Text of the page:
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Kepler's 3rd Law vs. Newton's second for Satellite

  1. Jan 30, 2012 #1
    1. The problem statement, all variables and given/known data

    We are to place 1000 kg satellite in circular orbit 300 km above earths surface...find speed and period...

    2. Relevant equations

    [tex]F_g=ma_c=\frac{GMm}{R^2}[/tex]

    [tex]a_c=\frac{v^2}{R}[/tex]

    Kepler's Third Law and Constant for Earth:

    [tex]K_E=2.97*10^{-19}s^2/m^3[/tex]

    [tex]T^2=K_Ea^3[/tex]

    3. The attempt at a solution

    This is all very straight forward, except the values I obtain are not consistent using both methods. I can use newtons second law for centripetal motion to solve for v obtaining:

    [tex]v=\sqrt{\frac{GM}{R}}=\sqrt{\frac{(6.67*10^{-11})(5.97*10^{24})}{6.67*10^{6}}}≈7.7*10^3 m/s[/tex]

    R is the earth radius PLUS the height above the earth's surface. The period:

    [tex]T=\frac{2\pi r}{v}≈5.4*10^3 s[/tex]

    If I apply Keplers 3rd law, I have:

    [tex]T=\sqrt{(2.97*10^{-19})(6.67*10^6)^3}≈9.4 s[/tex]

    I can't tell where I'm going wrong here. The fast orbit is preposterous. My instructor accepted the value on my homework I obtained using second law; but I'm just reviewing the homework and tried the Kepler equation and it doesn't work...it should work though because Kepler's third law can be derived from the inverse square law of orbits.
     
    Last edited: Jan 30, 2012
  2. jcsd
  3. Jan 30, 2012 #2
    How did u get the acceleration? Did you include the earths radius plus 300km?
     
    Last edited: Jan 30, 2012
  4. Jan 30, 2012 #3
    Yes, the radius plus the altitude is [tex]6.67*10^6[/tex]. I didn't calculate the acceleration, just the velocity and then the period. The acceleration is just centripetal.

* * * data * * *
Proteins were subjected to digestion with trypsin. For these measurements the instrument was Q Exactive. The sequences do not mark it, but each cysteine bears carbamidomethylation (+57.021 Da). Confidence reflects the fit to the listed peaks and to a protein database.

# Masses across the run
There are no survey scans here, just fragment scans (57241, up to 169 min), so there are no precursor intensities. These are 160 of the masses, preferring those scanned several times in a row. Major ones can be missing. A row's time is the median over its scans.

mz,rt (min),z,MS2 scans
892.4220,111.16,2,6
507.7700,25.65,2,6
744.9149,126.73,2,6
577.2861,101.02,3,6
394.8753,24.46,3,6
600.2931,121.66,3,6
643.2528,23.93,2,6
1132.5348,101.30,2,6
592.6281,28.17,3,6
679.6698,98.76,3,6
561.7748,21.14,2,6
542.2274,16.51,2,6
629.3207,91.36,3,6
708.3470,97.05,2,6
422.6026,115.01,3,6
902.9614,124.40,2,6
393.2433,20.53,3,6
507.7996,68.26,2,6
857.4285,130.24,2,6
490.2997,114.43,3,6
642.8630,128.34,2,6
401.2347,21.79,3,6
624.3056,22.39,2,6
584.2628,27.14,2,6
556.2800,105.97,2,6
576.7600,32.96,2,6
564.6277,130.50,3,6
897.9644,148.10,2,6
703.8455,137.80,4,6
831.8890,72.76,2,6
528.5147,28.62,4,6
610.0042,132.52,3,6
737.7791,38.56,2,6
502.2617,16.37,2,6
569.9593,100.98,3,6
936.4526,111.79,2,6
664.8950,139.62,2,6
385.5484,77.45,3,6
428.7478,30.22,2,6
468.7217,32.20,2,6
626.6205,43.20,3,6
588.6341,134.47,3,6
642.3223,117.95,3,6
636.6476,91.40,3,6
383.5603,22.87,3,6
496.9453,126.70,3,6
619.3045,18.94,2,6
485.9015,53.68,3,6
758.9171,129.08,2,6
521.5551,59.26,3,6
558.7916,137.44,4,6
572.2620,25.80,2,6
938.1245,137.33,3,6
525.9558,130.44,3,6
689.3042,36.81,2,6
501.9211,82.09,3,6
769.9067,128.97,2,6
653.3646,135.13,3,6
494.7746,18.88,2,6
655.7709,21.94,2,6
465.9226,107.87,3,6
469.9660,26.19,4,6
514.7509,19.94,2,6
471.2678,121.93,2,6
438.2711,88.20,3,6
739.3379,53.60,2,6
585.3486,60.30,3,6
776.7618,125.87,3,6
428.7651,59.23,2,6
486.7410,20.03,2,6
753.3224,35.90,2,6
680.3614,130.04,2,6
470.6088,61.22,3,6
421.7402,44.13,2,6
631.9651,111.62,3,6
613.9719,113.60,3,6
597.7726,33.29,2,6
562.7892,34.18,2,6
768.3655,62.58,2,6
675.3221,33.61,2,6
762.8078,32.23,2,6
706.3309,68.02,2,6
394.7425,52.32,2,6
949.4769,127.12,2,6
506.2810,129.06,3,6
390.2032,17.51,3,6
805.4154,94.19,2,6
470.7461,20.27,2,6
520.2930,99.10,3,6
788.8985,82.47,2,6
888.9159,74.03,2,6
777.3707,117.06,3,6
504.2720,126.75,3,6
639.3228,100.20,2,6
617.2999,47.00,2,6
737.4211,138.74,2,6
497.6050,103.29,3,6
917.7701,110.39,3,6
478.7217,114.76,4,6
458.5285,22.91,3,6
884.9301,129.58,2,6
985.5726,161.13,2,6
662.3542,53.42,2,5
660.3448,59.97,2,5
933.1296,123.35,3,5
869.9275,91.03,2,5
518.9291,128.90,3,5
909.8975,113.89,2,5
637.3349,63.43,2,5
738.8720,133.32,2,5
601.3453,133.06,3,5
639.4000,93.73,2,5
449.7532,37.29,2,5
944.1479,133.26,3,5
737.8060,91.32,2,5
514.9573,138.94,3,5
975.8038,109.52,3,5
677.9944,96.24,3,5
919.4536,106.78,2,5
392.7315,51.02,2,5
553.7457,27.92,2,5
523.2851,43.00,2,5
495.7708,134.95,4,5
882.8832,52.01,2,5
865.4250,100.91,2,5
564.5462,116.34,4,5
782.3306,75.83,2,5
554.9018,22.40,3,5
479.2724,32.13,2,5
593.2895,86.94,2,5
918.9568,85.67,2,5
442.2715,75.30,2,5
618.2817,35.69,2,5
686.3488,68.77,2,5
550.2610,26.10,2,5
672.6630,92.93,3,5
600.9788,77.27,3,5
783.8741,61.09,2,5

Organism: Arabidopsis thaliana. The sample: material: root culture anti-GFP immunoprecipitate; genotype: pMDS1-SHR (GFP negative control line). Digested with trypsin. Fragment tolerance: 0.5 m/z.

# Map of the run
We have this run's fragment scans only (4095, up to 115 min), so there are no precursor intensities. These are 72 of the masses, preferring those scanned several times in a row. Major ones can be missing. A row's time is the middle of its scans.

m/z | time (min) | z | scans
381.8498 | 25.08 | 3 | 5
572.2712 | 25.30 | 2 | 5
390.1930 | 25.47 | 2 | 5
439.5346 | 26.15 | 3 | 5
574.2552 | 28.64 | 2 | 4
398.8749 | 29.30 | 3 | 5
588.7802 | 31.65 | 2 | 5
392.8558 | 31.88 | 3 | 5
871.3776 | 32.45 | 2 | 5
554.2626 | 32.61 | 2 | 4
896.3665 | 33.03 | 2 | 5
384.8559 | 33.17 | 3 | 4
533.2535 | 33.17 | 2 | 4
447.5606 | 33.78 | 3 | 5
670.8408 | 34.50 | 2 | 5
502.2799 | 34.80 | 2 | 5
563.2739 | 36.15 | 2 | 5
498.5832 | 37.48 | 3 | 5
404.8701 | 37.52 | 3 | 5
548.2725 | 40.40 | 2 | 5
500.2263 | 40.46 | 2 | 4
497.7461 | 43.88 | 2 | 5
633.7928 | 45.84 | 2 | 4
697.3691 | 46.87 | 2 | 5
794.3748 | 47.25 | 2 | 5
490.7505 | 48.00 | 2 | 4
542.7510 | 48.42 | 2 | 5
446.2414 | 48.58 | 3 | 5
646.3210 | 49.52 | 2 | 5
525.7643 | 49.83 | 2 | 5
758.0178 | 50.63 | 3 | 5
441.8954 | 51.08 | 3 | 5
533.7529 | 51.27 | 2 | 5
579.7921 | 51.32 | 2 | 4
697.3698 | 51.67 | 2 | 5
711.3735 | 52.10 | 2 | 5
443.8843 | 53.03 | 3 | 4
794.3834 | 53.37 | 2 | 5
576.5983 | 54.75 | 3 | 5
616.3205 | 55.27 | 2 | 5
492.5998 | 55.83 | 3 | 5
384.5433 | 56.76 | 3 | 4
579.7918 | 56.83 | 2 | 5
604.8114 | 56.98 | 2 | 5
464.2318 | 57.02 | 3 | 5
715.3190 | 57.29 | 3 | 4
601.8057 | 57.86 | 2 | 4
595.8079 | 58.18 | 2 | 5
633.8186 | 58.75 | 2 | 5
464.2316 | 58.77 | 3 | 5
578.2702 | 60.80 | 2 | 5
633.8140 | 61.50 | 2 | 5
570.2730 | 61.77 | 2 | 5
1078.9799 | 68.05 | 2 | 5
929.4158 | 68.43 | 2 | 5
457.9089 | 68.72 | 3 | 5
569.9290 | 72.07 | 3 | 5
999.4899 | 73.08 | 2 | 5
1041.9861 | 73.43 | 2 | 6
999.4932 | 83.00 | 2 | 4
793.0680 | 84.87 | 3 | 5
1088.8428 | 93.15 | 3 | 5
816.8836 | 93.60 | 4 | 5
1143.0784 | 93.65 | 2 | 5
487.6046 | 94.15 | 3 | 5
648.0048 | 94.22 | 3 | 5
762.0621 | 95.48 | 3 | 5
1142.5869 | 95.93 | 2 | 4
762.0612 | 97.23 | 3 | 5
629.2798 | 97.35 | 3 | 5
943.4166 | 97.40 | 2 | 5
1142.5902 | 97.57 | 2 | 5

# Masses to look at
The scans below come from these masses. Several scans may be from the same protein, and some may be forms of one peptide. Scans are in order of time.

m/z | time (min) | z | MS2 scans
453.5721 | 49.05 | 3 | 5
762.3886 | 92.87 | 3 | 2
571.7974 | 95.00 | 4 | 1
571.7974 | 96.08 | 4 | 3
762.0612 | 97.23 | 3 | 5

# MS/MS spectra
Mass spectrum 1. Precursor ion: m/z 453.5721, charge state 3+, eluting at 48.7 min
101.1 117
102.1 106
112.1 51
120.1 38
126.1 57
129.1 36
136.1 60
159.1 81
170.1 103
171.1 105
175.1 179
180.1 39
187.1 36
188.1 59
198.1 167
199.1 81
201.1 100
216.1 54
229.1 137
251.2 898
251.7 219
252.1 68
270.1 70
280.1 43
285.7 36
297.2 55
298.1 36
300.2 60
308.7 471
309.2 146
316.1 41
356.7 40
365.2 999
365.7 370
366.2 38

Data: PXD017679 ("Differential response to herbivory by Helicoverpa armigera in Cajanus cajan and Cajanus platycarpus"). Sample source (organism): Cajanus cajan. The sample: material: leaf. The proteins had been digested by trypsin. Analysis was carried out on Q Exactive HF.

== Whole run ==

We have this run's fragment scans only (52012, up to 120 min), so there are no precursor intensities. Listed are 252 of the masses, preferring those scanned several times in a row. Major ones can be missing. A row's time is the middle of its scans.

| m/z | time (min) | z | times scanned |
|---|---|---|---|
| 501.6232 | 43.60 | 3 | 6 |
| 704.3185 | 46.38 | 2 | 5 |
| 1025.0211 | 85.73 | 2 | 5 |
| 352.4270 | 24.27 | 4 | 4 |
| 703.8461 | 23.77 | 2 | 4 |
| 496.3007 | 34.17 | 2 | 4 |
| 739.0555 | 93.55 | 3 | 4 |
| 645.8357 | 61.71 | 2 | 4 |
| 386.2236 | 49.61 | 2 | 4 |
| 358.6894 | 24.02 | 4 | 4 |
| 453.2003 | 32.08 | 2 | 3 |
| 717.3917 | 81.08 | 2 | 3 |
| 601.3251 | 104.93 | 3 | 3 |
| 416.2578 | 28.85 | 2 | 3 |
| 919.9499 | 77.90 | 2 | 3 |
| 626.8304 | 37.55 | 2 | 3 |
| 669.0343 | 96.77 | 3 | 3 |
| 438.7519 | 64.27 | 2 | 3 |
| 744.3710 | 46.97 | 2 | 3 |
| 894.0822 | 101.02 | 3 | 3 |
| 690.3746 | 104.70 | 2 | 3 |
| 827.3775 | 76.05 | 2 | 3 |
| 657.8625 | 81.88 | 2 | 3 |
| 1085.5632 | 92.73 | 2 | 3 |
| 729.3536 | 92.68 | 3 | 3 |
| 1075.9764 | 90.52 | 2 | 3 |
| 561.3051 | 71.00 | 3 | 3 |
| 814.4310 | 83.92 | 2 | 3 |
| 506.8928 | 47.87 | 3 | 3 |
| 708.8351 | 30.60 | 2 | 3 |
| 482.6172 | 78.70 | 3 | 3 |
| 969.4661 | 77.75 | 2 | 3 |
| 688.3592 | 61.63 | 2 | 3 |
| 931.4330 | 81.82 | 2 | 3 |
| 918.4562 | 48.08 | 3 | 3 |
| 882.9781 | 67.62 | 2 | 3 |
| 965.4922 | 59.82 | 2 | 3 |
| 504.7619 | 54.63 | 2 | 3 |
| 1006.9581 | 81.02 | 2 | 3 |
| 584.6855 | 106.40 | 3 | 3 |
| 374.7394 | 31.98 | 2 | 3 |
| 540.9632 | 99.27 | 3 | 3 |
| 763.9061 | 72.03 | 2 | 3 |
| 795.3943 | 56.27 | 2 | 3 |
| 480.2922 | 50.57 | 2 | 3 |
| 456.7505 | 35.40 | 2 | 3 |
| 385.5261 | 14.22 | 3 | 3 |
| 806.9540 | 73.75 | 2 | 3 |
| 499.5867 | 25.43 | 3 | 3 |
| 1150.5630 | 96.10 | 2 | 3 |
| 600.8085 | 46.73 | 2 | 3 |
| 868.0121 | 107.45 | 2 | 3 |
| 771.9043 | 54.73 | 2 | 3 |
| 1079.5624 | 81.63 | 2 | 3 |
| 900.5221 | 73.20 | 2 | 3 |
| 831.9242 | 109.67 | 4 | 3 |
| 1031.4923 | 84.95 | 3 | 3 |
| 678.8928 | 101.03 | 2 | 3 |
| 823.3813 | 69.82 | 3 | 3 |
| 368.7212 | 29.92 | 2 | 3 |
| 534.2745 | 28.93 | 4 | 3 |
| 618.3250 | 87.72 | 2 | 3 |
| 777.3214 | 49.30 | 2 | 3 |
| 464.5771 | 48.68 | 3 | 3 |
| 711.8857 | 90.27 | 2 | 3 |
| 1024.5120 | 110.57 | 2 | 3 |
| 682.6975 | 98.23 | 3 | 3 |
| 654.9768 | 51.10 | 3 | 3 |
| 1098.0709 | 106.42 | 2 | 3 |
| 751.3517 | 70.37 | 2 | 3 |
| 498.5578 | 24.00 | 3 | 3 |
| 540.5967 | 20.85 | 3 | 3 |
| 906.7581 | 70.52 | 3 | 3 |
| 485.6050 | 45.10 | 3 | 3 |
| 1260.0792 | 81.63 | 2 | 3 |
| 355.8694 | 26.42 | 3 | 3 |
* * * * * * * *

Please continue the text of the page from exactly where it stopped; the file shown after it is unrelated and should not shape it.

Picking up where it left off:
5. Jan 30, 2012 #4
    My best guess is that Kepler's 3rd law applies to an elipse (http://en.wikipedia.org/wiki/Semi-major_axis), where as what you're doing is plucking the value of a circular radius directly into Kepler's 3rd law.

    Whether I'm right or wrong, I'm equally interested to hear from someone who can explain why.
     
  6. Jan 30, 2012 #5

    D H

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    That is the Kepler constant for the Sun, not the Earth.
     
  7. Jan 30, 2012 #6
    [tex]\text{That shouldn't be } 2.97*10^{-19}. \text{ Kepler's 3rd law is }\frac{r^3}{t^2} = \frac{Gm}{4\pi^2}[/tex]

    [tex]\text{Rearranging } T = \sqrt{\frac{4\pi^2((6.67*10^6)^3}{(6.67*10^{-11})(6*10^{24})}}[/tex]

    [tex]T = \sqrt{4\pi^2((6.67*10^6)^3(4.002*10^{-14})}[/tex]

    [tex]T = \sqrt{(6.67*10^6)^3(1.58*10^{-12})}[/tex]

    I think that should cover your mistake
     
    Last edited: Jan 30, 2012
  8. Jan 30, 2012 #7
    Ok; in my book there is a table "useful planetary data" and I just grabbed it from there. I should have tried calculating it.

    Looking at the data though, I see the values are nearly identical for all the planets so I guess the author just took the square of the orbital period and divided it by the cube of the mean distance from the sun to obtain slightly different values of K FROM each planet. I guess the table was just trying to show that you get the same value of K from the periods and mean distances for all planets. I mistook these values as K values for the planets themselves.

    If I use 9.91 * 10^{-14} it works out, about 5400 seconds....

    It's valid for circular and elliptical orbits. The equation is the same infact, you just replace the semi major axis "a" with the radius "r."
     
  9. Jan 30, 2012 #8
    I think there's an error in there, although you're right about the K value being wrong in my original calculation, I calculated the real value to be something like 9.91*10^{-14}
     
  10. Jan 30, 2012 #9
    It is likely I made a mistake with it, just did it quickly
     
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